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Alan J. Larivee: Trial Lawyer

by Thomas A. Dickson

Eighteen years ago, I received a call at my parents' farm outside of Gilby. I was unemployed. Al Larivee, a trial lawyer from Grand Forks, was heading to Grafton the next day to try a DUI case and asked if I wanted to come along. He was defending one of the Tibert boys from Voss. I knew the Tibert boys quite well and figured it would be a challenging case for Al. I went along. He picked me up early in the morning, and we headed north to Grafton. The prosecution introduced a .19 percent breathalyzer test. Dr. Rao, the State Toxicologist, was called to testify as an expert witness by the State. At the end of the direct examination of Dr. Rao, the case looked hopeless. The arresting officer was a decent, hard-working deputy. Dr. Rao's directe examination was flawless.

But then the State passed their expert for cross, and Al stood up. Eighteen years and hundreds of jury trials later, I can still see that courtroom, Dr. Rao, and that moment. It was unbelievable. It was magic. It was one of the most defining moments in my legal career, and I was just an observer. Twenty minutes later, Al sat down, and the case was over. The verdict was not guilty. The breathalyzer was never again used in Walsh County. After that day, the prosecutor insisted that all DUI cases be prosecuted with blood tests. In most criminal cases, there are only two procedures for the defense: voir dire and cross-examination. The rest is usually just fill. All was truly a master at both.

Al offered me a job on the ride home from Grafton, and I accepted. We worked with two young law students who later became excellent attorneys: Brenda Selinger of Dickinson and Bob Stroup, III of Fargo.

One time, Brenda, Al, and I were driving home from Fargo after we had lost a high-profile criminal case in federal court. The jury had deliberated almost eight hours but eventually reached a verdict and convicted our client on several felony counts.

We were all disappointed in the result and, on the way home, Brenda asked, "Why? Why do you think they convicted him?" Al merely replied, "They convicted him because he was guilty."

Like most criminal defense attorneys in North Dakota, Al felt the imposition of highway speed limits to be State-regulated oppression at its worst. A typical trip to Fargo in his old Toronado would take about 30 minutes. He cornered faster than most people who drove on the Interstate.

During the almost two decades since that time, Al continued to dedicate himself to the right of every person to have a fair trial. His dedication and commitment often superceded any concern for his personal well-being. Diabetes, that most insidious of diseases, was slowly but steadily eroding his well-being, but his commitment to his clients and the criminal justice system took precedence over any such personal concerns.

There were times over the past several years when many of us would sit with him and offered assistance or help if he needed it. He always said he would call. But the call never came. He knew what all criminal defense attorneys know without ever articulating it. This is lonely and solitary work. Trial by committee may work in the civil arena, but crinimal cases are still largely defended by the single trial lawyer searching for justice in an often hostile courtroom. Al would take no help. He, out of singular commitment to his clients, did not want it. He certainly didn't need it.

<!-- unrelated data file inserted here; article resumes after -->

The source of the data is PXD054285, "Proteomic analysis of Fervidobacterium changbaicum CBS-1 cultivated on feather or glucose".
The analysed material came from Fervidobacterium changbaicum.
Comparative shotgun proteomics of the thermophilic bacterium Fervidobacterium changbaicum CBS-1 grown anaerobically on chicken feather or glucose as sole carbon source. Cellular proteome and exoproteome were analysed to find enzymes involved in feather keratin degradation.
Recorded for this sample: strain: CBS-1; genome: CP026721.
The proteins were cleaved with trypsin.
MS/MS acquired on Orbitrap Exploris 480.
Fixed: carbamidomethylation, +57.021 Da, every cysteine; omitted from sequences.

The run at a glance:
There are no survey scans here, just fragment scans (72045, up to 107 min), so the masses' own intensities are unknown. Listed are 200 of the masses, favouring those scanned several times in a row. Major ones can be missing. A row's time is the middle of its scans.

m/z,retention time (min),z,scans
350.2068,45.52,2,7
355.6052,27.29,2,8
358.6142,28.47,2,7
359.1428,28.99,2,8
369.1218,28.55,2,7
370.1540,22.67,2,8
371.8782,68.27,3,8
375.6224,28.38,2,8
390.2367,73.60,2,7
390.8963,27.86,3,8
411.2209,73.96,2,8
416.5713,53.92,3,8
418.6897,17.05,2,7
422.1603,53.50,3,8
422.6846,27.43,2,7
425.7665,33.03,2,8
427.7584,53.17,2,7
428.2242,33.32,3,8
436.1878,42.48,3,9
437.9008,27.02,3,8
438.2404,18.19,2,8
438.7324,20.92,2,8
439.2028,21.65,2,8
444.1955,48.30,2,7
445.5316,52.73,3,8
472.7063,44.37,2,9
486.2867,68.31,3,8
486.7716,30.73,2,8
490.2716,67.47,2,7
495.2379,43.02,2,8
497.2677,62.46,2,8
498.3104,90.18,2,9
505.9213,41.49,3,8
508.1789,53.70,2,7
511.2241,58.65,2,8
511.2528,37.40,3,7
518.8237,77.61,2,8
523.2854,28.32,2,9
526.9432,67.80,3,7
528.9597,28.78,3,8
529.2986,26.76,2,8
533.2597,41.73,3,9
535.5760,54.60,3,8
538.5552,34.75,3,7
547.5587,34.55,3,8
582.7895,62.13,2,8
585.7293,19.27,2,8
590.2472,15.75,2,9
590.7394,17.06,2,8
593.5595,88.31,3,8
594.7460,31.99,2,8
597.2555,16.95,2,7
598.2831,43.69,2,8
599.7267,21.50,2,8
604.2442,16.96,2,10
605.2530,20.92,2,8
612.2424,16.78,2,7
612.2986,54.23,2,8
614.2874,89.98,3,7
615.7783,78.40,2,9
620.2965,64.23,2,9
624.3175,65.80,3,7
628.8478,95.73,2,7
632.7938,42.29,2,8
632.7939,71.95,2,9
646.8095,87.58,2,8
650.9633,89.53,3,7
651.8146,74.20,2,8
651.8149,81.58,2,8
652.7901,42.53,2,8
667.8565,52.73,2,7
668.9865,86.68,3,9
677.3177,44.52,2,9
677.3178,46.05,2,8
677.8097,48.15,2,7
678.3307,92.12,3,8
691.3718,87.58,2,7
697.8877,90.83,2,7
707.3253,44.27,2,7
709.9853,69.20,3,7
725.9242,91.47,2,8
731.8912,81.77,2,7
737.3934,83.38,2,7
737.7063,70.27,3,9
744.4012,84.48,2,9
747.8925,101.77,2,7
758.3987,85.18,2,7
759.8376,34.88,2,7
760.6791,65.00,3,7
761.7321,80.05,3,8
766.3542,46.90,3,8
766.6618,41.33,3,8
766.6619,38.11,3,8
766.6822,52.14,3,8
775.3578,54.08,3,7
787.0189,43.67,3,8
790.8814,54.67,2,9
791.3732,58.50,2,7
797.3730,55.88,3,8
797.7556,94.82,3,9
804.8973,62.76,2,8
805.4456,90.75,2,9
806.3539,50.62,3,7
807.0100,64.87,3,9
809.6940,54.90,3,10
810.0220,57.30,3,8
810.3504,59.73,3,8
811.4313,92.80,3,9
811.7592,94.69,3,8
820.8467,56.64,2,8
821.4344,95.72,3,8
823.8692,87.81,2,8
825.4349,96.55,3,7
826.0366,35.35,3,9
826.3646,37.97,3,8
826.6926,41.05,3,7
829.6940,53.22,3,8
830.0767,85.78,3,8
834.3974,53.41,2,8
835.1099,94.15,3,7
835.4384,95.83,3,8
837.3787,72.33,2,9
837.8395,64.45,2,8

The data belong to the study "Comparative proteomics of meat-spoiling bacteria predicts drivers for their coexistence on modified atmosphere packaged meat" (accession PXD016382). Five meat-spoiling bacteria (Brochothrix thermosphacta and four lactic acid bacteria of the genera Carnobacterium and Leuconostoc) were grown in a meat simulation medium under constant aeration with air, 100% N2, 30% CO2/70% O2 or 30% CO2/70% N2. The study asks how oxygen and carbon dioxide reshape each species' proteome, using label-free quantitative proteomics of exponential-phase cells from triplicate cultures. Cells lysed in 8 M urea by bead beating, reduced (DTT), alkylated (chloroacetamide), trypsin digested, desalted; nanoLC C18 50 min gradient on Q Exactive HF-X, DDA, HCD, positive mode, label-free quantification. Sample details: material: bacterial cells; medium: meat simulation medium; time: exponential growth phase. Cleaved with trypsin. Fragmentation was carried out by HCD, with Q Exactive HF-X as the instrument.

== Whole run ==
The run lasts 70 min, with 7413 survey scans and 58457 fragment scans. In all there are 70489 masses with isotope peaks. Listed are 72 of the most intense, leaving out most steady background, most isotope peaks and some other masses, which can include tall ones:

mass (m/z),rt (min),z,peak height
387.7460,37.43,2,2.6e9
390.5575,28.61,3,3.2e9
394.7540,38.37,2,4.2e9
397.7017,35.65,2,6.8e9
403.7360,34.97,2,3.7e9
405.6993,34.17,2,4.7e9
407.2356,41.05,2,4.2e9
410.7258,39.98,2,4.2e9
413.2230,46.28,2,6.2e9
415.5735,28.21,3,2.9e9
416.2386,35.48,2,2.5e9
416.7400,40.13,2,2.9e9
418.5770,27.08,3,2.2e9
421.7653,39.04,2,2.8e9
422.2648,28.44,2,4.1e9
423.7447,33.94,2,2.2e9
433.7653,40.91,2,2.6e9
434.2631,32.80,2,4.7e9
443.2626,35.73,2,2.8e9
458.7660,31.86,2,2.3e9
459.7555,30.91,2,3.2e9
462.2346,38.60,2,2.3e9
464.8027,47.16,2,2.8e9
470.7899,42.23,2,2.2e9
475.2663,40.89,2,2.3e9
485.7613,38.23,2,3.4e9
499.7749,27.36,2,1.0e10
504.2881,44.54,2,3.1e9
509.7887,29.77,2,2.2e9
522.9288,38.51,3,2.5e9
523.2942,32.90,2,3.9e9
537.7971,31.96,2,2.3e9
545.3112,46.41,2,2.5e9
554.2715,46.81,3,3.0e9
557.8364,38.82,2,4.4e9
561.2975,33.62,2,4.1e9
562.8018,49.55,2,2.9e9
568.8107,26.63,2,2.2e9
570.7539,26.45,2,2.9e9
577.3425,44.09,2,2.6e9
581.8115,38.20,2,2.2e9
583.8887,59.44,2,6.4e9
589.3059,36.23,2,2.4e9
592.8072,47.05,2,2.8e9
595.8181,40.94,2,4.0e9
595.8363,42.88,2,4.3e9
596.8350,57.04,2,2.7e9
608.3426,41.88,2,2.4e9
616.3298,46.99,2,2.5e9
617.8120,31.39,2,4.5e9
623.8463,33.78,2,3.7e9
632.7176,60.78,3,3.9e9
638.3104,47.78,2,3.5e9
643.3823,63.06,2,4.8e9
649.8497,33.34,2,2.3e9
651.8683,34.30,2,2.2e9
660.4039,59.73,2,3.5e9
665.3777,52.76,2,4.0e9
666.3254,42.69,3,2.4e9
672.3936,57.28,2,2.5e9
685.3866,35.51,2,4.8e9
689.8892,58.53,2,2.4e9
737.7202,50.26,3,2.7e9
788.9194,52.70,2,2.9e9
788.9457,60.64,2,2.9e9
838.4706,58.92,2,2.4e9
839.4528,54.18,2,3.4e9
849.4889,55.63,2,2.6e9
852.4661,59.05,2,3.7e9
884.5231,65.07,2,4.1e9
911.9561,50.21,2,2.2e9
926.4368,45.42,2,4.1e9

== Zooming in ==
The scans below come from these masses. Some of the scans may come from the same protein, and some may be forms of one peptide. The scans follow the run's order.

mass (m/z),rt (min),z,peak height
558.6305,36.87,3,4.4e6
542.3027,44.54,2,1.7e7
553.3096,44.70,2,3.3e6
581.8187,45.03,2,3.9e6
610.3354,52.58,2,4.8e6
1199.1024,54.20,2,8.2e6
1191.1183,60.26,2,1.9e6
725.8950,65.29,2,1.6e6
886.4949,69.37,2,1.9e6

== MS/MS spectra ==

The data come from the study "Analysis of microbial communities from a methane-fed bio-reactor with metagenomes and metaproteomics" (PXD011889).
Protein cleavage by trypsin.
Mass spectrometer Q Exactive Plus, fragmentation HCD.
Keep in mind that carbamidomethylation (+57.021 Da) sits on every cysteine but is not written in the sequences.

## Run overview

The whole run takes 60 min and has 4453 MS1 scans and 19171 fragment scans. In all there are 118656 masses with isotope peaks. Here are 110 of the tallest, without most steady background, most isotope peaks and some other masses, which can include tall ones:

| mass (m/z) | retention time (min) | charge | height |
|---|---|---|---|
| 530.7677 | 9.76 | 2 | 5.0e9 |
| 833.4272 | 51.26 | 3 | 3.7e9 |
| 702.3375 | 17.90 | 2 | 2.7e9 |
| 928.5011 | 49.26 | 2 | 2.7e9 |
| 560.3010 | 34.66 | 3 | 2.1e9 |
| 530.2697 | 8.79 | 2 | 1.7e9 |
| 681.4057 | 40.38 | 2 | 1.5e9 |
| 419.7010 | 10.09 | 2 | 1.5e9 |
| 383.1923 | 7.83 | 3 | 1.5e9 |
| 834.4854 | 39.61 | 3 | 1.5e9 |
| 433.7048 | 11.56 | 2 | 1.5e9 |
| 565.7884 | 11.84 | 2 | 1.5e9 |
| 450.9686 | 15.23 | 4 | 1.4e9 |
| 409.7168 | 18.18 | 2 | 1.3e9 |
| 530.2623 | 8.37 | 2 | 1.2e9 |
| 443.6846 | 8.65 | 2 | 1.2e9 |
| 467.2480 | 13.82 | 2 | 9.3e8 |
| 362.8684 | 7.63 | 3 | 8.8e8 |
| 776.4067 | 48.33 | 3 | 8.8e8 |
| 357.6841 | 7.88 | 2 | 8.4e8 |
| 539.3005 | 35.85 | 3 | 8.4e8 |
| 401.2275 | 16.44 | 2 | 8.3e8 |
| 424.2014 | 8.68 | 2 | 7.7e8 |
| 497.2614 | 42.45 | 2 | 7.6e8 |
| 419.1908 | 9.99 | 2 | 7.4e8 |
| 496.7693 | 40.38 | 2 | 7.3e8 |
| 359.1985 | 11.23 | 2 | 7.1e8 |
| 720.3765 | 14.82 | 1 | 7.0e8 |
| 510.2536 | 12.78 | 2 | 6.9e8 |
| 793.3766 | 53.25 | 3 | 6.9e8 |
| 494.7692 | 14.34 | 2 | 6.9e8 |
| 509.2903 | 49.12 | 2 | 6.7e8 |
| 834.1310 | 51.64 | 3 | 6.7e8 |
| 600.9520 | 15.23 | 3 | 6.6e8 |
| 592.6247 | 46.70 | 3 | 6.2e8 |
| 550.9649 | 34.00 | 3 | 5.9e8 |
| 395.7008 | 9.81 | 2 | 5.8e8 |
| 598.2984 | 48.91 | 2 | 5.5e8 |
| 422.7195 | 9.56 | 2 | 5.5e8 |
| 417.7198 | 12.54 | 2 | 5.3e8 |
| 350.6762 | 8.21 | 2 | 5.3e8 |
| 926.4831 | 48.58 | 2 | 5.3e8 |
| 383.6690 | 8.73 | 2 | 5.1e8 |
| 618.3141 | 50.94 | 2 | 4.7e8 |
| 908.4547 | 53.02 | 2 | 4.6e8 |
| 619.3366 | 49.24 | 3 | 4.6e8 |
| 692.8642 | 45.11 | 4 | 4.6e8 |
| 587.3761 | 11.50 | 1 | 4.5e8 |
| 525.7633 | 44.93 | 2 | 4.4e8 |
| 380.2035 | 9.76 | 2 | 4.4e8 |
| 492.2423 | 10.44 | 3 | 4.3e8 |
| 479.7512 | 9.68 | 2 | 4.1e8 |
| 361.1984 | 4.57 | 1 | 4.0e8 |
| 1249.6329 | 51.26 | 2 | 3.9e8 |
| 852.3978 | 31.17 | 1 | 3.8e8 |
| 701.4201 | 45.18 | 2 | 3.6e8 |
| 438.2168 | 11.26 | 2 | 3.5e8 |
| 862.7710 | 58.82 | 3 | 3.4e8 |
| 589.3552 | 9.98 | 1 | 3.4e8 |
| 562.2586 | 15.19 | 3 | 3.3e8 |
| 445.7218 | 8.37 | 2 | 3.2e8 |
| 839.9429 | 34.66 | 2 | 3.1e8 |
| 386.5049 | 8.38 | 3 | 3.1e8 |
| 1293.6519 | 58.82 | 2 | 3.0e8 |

The years since my time with Al have seemed to roll by, but there is one recent memory which captures the essence of Alan J. Larivee, the trial lawyer, and will always stand foremost in my memory.

One fall afternoon a few years ago, I was in Dave Thompson's office in Grand Forks preparing to try an asbestos case the next morning. Dave and I were going through exhibits when the telephone rang. Dave picked up the phone. It was Al. Four defendants had been charged with a murder in Polk County, Minnesota. It was a high-profile case and it had received a lot of publicity in the Grand Forks area. Kevin Spaeth, Bill McKechnie, Dave, and Al were defending the four individuals. the four cases had been severed. Kevin had obtained a Not Guilty verdict in the first trial. Al was preparing to defend the second trial. Al had called Dave, and the following is my recollection of the one-sided conversation to which I was privilege.

Dave: Hello Al.

Al: (        )

Dave: Yes.

Al: (        )

Dave: Yes.

Al: (        )

Dave: Yes

Al: (        )

Dave: I'll get on it.

Al: (        )

Dave: I'll get on that too.

Al: (        )

Dave: I'll make sure the subpoena is served.

Al: (        )

Dave: OK!

Al: (        )

Dave: OK! OK!

Al: (        )

Dave: Yes.

Al: (        )

Dave: Yes.

Al: (        )

Dave: Al, what the hell is that motor running in the background? I can hardly hear you.

Al: (        )

Dave: No shit.

Al: (        )

Dave: Yes.

Al: (        )

Dave: Yes.

Al: (        )

Dave: Yes.

Al: (        )

Dave: Good-bye.

Al: (        )

Dave then hung up the phone and turned to me. "You are not going to believe this – Al Larivee was giving marching orders on a murder case while he was hooked up to a kidney dialysis machine. Now, that is a trial lawyer."

Truer words were never spoken. Al was a big man in every way. Big in size; big in talent; big in passion; and big in heart. We shall all miss him very much.